More than a year and a half after the Pulse massacre, first responders still struggle with the trauma 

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Delgado was put on light desk duty until last month, when he says Eatonville Police Deputy Joseph Jenkins told him he was being let go as an officer because of his "emotional disturbed state and PTSD." They didn't have a civilian position they could offer him. Delgado couldn't believe he was being fired after everything that happened at Pulse and thinks he would still be employed if he hadn't told the department about his condition. His last day was Dec. 31.

"That's the last thing I would have ever thought would have happened to me, getting terminated because I did my job," he says. "What aggravates me is they didn't even give me a chance to try to get better."

The Eatonville Town Council voted unanimously in December to pay Delgado half of his accrued sick time – 65 hours – after he had worked with the department for nine and a half years. Initially, Eatonville officials wouldn't talk about why Delgado was let go, citing privacy laws. Delgado maintained he was terminated because his doctor determined his PTSD, depression and anxiety made him unfit for patrol duty. He was about six months short of his 10-year employment anniversary, when his pension would have been vested.

In a later appearance, city officials announced Delgado would receive 42 percent of his $38,500 salary with benefits for life. But Delgado says that decision is actually up to the pension board, which still hasn't decided whether he'll receive 42 percent of his salary on a disability pension or just 22 percent of his salary on a retirement pension (which he can start collecting at 55).

Jenkins later told media outlets Delgado was let go after an October internal investigation found Delgado told a woman he pulled over that he was "emotionally disturbed" and displayed an "arrogant lack of respect." The woman said Delgado had pulled her hair, according to Jenkins but he added that the state attorney's office determined that was incidental to her arrest because she was actively resisting. After publication, Delgado clarified that he had not pulled the woman's hair, but that his partner had. Delgado also provided a letter from the Orange County Sheriff's Office Professional Standards Section corroborating his statement. The Orange County Sheriff's Office found no criminal acts in their probe, but Jenkins said an Eatonville administrative review found he had violated policy, though he wasn't punished.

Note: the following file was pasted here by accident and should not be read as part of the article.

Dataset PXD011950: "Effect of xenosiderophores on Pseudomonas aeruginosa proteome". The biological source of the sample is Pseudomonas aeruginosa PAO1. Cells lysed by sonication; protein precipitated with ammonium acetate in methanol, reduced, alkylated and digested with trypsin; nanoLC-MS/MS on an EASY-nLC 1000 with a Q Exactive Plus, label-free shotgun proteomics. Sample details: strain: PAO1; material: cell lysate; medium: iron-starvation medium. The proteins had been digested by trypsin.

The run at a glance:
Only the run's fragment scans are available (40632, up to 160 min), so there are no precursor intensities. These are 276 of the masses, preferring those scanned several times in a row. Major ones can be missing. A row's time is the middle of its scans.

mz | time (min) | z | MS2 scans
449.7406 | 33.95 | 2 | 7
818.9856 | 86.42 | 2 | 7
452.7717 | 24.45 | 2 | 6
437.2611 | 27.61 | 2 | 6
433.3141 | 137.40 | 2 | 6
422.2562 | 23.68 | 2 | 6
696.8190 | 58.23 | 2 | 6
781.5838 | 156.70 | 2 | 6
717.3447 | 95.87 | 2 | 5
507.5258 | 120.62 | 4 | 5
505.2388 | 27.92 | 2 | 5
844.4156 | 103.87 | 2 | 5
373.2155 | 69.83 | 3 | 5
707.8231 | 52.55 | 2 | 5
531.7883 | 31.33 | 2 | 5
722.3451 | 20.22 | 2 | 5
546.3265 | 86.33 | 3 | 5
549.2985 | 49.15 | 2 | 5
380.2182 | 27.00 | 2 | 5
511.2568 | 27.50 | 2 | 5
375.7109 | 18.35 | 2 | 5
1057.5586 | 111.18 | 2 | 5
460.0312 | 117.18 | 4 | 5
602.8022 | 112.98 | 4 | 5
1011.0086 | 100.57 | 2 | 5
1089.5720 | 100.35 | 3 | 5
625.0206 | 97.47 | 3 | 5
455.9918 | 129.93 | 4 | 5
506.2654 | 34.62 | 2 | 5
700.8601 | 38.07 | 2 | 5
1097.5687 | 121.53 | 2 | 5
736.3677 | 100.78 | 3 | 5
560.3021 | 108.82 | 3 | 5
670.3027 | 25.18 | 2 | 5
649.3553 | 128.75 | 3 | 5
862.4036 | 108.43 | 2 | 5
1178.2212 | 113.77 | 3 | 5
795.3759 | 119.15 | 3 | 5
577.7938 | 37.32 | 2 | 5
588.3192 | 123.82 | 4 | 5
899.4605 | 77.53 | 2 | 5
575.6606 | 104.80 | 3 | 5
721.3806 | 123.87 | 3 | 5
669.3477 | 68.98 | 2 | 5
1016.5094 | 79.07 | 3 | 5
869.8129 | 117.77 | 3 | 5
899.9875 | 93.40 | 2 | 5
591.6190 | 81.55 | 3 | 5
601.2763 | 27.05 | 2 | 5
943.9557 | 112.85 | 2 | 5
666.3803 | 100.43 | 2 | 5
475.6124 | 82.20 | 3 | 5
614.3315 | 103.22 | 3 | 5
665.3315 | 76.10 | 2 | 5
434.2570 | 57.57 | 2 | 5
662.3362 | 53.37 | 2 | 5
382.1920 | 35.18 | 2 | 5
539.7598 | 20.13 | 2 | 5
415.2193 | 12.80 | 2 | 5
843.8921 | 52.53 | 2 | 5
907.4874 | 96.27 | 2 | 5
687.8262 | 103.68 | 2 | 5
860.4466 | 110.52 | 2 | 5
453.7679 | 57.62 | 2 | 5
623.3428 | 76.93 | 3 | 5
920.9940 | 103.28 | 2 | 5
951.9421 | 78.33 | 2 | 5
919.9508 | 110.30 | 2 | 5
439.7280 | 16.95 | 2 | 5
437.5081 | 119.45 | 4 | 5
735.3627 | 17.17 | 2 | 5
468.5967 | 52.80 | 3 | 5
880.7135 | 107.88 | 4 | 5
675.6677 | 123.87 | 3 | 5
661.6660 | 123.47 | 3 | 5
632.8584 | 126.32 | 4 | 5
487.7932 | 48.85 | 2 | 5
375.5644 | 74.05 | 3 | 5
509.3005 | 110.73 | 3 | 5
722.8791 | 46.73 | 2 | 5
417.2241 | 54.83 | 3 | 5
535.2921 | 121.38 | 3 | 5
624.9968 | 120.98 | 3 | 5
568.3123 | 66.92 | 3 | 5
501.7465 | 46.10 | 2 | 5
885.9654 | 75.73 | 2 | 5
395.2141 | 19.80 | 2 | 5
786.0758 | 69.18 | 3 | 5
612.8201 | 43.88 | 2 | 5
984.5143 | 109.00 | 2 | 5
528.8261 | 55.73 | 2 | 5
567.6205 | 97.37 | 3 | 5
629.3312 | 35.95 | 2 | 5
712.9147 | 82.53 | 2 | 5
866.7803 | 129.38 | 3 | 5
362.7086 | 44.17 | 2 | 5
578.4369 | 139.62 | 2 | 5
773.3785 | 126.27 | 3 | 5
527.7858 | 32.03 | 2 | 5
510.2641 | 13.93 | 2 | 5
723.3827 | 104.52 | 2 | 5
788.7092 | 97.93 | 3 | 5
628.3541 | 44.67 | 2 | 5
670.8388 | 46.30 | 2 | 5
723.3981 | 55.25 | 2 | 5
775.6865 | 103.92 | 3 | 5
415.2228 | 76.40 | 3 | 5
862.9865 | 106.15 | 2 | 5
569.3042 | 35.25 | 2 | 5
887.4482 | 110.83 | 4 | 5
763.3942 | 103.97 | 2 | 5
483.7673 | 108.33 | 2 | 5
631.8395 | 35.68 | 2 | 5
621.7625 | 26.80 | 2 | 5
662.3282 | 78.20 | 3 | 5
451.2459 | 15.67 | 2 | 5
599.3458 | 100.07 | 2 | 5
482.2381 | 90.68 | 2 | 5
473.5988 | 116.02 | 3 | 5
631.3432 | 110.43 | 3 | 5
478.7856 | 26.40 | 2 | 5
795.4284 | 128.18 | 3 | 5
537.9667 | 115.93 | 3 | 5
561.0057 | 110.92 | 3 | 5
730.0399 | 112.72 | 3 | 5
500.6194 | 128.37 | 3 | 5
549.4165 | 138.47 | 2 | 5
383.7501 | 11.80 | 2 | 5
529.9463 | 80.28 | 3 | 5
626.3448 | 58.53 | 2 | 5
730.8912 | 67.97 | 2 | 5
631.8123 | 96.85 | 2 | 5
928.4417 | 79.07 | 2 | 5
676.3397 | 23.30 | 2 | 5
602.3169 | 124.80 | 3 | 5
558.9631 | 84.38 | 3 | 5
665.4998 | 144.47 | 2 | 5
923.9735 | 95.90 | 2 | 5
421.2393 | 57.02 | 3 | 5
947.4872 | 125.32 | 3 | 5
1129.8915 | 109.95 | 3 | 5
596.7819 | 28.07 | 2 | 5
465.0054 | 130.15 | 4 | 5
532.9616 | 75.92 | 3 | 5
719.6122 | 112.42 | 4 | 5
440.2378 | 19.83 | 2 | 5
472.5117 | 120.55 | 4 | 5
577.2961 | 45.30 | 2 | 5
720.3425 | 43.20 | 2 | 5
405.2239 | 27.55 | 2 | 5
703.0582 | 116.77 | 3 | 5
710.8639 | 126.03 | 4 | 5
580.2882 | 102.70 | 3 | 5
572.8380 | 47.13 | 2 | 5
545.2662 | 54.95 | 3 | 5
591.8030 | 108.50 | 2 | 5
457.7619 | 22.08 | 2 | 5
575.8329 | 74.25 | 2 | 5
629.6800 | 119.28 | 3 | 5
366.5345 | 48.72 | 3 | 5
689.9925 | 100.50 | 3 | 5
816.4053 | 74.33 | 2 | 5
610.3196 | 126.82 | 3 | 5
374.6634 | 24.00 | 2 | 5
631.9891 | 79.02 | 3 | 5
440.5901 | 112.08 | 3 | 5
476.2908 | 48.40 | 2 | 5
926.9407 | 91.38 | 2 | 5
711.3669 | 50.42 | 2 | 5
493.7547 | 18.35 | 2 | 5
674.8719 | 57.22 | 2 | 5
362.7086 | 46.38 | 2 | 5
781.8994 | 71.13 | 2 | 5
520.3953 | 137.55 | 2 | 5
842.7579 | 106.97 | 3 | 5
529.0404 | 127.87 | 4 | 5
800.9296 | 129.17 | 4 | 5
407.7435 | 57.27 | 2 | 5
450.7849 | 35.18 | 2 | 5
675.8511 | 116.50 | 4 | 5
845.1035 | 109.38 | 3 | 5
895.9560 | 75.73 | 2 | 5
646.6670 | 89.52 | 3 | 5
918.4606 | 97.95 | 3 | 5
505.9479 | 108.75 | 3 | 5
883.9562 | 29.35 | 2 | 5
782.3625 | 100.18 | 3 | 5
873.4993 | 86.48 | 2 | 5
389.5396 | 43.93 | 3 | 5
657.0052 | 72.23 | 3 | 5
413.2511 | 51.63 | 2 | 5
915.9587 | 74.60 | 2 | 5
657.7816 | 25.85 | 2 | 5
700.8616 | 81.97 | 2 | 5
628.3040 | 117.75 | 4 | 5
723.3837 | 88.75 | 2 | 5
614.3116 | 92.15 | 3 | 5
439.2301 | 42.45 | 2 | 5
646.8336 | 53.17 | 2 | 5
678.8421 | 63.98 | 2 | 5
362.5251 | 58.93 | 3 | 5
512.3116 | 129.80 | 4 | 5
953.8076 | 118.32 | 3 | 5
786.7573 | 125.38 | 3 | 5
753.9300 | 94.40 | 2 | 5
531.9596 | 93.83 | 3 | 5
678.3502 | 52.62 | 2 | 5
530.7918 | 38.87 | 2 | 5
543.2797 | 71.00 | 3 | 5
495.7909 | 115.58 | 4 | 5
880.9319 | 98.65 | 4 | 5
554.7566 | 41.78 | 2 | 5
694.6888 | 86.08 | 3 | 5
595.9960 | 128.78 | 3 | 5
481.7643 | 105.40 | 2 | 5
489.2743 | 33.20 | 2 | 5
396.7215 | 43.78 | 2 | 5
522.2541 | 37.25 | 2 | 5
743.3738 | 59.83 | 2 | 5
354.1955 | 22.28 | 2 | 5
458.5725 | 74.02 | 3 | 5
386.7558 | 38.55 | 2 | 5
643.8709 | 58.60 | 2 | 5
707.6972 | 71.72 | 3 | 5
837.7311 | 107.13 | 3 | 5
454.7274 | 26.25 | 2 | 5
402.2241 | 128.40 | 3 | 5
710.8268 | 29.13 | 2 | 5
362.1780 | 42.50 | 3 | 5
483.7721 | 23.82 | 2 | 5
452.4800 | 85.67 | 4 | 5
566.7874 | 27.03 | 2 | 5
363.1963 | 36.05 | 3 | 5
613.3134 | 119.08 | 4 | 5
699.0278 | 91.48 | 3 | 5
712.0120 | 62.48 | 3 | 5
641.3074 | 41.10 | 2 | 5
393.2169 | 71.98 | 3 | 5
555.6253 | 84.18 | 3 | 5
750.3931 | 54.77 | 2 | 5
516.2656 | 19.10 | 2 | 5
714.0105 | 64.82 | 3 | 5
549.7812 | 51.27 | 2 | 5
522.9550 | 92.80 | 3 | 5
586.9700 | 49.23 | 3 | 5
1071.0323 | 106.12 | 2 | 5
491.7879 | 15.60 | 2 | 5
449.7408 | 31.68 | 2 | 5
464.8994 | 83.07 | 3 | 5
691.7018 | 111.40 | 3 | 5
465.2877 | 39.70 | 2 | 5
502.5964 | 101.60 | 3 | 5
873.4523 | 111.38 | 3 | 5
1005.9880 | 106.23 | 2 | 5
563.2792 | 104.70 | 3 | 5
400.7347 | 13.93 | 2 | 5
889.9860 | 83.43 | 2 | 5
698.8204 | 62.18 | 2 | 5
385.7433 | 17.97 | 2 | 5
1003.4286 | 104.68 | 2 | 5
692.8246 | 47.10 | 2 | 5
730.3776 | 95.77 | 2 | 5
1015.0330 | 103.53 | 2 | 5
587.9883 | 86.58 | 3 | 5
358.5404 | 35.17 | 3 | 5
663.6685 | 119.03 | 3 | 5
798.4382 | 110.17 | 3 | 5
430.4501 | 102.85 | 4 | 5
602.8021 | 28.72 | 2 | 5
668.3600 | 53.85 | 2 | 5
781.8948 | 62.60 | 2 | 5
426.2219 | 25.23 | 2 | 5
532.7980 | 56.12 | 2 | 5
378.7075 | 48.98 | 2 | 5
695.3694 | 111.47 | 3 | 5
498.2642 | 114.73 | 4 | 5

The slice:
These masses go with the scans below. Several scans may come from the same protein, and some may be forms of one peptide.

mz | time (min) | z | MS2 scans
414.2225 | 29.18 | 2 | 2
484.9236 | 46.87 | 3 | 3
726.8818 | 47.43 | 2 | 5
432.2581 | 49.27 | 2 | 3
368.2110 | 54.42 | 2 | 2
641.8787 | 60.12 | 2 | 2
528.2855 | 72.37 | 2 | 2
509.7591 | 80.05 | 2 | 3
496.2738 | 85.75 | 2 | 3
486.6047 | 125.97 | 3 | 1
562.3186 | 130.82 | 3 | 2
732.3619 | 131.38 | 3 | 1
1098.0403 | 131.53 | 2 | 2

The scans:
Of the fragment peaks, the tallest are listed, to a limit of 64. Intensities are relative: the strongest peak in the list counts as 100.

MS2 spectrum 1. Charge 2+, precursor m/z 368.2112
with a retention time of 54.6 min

"We didn't fire him because he had PTSD," Jenkins says. "When you have a badge and a gun, and the ability to make life-changing decisions, we need an officer to be 100 percent."

Jenkins says Eatonville doesn't have anything in place to deal with PTSD except EAP and health insurance polices – like many other police departments. The department "did everything they could" to get Delgado counseling, he says.

"We went above and beyond to make sure he was OK," Jenkins says. "We embrace Officer Delgado from that day to this one."

Now, Delgado tries to recover by doing activities that take his mind off Pulse – like photography and working with his kids on their YouTube channel. As of last week, he has two more checks coming in but after that, he doesn't know what he'll do. He may have to find a job that lets him work from home or file for unemployment.

"How do we survive until then?" Delgado muses, stepping away from a refrigerator covered with photos of his wife and kids. "That's the million-dollar question."

The night of June 12, Orlando Fire District Chief Bryan Davis had to watch his firefighters and paramedics make one of the most difficult decisions of their life, over and over: red tag or black tag?

People shot inside Pulse were carried by police and other clubgoers to the triage center outside Einstein Bros. Bagels. Victims who got a red tag could be saved and were rushed to the closest hospital. Victims who got a black tag were already dead.

"We do training on this every year, and in a mass casualty event, you're told not to focus your efforts on those already deceased," says Davis, who was the commander on scene that night. "Psychologically, it has to be tough to put a black tag knowing you can't do a thing for that victim. You lose sleep at night thinking, 'Did I do the right thing? Did I make the right call?'"

Davis says he stayed focused on ensuring the 82 OFD personnel who responded to Pulse got the support they needed to move past the event. Davis estimates that almost 50 firefighters and paramedics from OFD have taken part in the UCF Restores program. It wasn't until a year later that Lt. Jeff Orrange, who leads the local peer-support team for firefighters, told Davis it was finally time to focus on his own mental health.

"He finally looked at me, and said, 'We've done a great job with your guys. Now it's your turn,'" Davis says. "In our careers, we've experienced other tragedies, so when Pulse happened, it caused that cup of emotion to start overflowing. It wasn't until I was able to connect the dots that it became evident that it was time for me to move forward and process what had happened, too."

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